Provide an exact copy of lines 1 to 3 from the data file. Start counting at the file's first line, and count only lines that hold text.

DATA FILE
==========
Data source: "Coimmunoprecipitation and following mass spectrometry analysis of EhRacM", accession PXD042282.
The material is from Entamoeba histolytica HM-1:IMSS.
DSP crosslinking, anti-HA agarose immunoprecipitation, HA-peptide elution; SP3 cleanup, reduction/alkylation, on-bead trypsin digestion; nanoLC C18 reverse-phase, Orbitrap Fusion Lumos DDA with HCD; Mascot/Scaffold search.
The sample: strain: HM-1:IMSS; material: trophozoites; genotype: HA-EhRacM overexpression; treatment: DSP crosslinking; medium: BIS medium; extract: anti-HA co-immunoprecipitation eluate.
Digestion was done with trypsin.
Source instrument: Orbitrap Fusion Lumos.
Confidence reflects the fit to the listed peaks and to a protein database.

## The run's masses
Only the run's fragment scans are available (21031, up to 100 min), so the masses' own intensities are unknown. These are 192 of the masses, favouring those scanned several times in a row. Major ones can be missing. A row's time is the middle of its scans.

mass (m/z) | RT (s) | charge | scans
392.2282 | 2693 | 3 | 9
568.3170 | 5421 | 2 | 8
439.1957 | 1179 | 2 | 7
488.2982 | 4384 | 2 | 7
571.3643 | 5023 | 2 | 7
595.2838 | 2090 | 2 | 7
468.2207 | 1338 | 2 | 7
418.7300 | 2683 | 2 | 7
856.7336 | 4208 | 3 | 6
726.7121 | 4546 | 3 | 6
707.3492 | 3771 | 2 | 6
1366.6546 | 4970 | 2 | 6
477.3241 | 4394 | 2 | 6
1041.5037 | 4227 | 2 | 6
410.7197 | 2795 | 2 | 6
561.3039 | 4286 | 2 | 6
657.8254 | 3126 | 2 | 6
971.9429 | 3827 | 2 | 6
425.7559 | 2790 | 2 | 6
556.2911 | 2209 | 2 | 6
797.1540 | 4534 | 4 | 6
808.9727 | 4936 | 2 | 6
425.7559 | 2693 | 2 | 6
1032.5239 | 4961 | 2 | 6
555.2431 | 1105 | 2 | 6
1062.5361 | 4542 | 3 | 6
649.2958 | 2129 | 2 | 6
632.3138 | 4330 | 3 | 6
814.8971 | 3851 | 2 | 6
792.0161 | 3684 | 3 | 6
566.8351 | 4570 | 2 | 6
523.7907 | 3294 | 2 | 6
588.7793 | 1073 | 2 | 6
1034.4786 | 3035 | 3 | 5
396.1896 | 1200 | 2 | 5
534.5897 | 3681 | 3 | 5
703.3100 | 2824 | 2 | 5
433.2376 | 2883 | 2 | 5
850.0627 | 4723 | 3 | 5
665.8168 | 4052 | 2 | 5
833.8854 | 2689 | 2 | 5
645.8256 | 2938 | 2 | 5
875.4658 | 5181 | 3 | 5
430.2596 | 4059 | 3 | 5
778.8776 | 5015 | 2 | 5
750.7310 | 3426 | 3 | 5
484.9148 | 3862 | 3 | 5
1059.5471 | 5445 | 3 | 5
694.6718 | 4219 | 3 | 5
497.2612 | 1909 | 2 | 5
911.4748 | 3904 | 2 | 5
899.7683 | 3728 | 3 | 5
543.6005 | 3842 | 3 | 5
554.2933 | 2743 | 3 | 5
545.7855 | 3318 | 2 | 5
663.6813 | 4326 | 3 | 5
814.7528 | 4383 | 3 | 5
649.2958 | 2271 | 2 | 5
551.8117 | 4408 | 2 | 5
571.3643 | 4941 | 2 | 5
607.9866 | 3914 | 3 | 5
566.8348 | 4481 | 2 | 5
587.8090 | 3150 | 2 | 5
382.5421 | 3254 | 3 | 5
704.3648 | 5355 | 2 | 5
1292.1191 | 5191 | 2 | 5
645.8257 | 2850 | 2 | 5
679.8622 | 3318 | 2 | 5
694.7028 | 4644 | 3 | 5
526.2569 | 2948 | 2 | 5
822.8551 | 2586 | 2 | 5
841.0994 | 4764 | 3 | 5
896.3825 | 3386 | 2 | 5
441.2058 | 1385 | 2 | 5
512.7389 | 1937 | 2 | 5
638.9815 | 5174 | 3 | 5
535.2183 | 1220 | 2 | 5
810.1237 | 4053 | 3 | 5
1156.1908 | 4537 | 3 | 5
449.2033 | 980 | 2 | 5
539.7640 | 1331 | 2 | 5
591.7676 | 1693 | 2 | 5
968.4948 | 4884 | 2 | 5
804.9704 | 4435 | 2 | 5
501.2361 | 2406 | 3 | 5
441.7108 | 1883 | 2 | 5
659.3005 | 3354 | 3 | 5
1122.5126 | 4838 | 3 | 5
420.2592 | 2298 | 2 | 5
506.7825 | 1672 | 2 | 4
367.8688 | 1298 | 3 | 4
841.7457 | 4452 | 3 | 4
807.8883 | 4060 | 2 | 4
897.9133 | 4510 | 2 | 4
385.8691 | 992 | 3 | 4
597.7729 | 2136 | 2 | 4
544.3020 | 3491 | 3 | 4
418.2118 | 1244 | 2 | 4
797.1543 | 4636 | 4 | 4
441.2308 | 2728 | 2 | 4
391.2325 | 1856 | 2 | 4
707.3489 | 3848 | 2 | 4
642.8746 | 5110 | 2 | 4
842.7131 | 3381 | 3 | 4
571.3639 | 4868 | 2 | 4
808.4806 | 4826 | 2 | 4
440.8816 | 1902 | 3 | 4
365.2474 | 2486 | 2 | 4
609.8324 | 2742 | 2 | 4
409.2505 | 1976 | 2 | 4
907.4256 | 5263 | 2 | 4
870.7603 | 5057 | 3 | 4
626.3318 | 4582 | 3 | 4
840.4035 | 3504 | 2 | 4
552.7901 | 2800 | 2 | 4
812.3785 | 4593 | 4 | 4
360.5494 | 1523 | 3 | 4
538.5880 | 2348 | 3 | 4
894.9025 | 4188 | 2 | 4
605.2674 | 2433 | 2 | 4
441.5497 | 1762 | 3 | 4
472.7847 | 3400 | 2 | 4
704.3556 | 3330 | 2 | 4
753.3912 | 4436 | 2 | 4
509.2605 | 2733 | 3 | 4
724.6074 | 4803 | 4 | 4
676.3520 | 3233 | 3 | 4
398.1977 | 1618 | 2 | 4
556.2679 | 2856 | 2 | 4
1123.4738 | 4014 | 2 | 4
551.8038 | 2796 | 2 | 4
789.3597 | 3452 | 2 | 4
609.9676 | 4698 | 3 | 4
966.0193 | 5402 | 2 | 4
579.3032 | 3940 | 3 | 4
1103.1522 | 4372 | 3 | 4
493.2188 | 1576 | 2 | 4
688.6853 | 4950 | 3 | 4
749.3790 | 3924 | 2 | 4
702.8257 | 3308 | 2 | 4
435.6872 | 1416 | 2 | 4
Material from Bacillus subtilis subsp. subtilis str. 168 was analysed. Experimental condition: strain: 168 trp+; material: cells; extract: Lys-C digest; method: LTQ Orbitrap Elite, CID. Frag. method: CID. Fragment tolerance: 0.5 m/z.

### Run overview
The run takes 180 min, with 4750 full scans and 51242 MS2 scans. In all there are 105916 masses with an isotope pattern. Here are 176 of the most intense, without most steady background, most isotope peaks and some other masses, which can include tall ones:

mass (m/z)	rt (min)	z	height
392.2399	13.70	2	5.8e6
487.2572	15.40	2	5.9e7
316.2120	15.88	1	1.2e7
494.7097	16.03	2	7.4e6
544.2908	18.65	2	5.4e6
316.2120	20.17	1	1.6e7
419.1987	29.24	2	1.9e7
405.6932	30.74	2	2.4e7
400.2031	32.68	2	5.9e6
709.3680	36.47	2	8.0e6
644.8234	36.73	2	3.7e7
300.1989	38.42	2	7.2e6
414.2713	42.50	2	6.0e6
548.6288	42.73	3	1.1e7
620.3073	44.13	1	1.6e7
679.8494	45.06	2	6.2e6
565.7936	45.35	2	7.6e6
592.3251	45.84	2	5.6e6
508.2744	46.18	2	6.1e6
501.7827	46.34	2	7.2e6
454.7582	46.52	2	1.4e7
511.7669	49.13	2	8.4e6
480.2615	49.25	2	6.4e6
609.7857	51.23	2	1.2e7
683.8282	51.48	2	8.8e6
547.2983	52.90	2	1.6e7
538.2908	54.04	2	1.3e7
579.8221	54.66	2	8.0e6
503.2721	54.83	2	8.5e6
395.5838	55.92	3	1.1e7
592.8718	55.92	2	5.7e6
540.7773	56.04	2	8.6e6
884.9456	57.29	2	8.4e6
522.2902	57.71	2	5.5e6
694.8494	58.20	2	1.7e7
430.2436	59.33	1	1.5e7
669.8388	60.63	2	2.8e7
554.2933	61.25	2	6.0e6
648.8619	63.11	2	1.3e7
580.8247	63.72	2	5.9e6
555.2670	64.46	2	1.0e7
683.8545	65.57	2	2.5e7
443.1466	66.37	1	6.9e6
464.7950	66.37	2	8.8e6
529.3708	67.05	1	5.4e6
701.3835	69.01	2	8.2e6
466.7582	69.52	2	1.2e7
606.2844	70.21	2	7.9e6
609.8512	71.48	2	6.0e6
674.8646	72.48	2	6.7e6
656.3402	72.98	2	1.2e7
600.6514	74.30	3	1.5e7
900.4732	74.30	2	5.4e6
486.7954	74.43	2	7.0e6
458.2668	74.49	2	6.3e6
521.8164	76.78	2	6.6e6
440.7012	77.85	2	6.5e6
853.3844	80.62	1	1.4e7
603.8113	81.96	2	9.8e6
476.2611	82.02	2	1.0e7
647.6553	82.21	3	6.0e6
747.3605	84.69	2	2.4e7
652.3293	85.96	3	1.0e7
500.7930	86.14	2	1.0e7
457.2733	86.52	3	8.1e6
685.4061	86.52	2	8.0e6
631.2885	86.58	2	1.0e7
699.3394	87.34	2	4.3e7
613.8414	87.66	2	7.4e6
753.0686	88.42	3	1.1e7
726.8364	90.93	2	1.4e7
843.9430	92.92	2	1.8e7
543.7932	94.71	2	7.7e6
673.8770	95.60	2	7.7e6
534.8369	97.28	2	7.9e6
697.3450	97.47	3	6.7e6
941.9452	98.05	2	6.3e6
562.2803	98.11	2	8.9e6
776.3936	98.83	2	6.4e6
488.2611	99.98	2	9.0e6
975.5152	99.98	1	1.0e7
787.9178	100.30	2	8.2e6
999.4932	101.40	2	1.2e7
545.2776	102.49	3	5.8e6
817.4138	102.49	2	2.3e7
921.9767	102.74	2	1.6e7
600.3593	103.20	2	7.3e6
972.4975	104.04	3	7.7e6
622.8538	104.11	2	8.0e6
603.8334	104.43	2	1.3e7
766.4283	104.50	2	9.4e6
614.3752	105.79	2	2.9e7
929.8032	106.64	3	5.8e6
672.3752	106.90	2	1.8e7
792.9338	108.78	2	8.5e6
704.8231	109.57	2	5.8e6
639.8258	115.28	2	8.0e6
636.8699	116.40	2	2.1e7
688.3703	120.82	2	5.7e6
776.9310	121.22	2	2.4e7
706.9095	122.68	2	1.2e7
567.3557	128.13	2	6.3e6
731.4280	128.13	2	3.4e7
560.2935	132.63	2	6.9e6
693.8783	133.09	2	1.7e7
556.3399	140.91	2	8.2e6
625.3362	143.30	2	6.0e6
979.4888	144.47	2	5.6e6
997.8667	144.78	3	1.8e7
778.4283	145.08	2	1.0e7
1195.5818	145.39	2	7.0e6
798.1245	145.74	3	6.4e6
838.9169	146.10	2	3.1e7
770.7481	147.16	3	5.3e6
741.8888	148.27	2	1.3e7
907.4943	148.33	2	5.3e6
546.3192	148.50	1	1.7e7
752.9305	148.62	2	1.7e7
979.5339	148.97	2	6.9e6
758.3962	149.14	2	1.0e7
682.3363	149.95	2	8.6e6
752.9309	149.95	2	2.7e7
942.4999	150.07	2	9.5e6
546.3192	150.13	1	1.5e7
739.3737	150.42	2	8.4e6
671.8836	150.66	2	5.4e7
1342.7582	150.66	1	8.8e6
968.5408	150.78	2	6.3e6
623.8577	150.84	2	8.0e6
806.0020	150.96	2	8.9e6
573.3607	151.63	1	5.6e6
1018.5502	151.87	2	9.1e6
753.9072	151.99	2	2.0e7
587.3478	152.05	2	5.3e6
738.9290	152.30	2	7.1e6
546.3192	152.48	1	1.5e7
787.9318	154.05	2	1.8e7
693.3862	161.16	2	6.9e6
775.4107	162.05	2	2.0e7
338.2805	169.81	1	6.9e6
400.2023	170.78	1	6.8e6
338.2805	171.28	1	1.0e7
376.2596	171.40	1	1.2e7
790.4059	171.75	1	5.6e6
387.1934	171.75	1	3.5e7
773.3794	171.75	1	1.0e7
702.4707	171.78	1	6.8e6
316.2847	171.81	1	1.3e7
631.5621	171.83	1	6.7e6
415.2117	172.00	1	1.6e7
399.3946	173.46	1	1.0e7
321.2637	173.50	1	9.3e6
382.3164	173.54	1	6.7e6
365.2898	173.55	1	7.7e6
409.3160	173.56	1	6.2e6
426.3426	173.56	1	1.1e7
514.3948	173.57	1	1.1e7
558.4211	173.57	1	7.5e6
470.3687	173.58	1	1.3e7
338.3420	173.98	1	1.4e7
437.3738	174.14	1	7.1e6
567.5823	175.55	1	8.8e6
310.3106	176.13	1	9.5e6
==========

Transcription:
Data source: "Coimmunoprecipitation and following mass spectrometry analysis of EhRacM", accession PXD042282.
The material is from Entamoeba histolytica HM-1:IMSS.
DSP crosslinking, anti-HA agarose immunoprecipitation, HA-peptide elution; SP3 cleanup, reduction/alkylation, on-bead trypsin digestion; nanoLC C18 reverse-phase, Orbitrap Fusion Lumos DDA with HCD; Mascot/Scaffold search.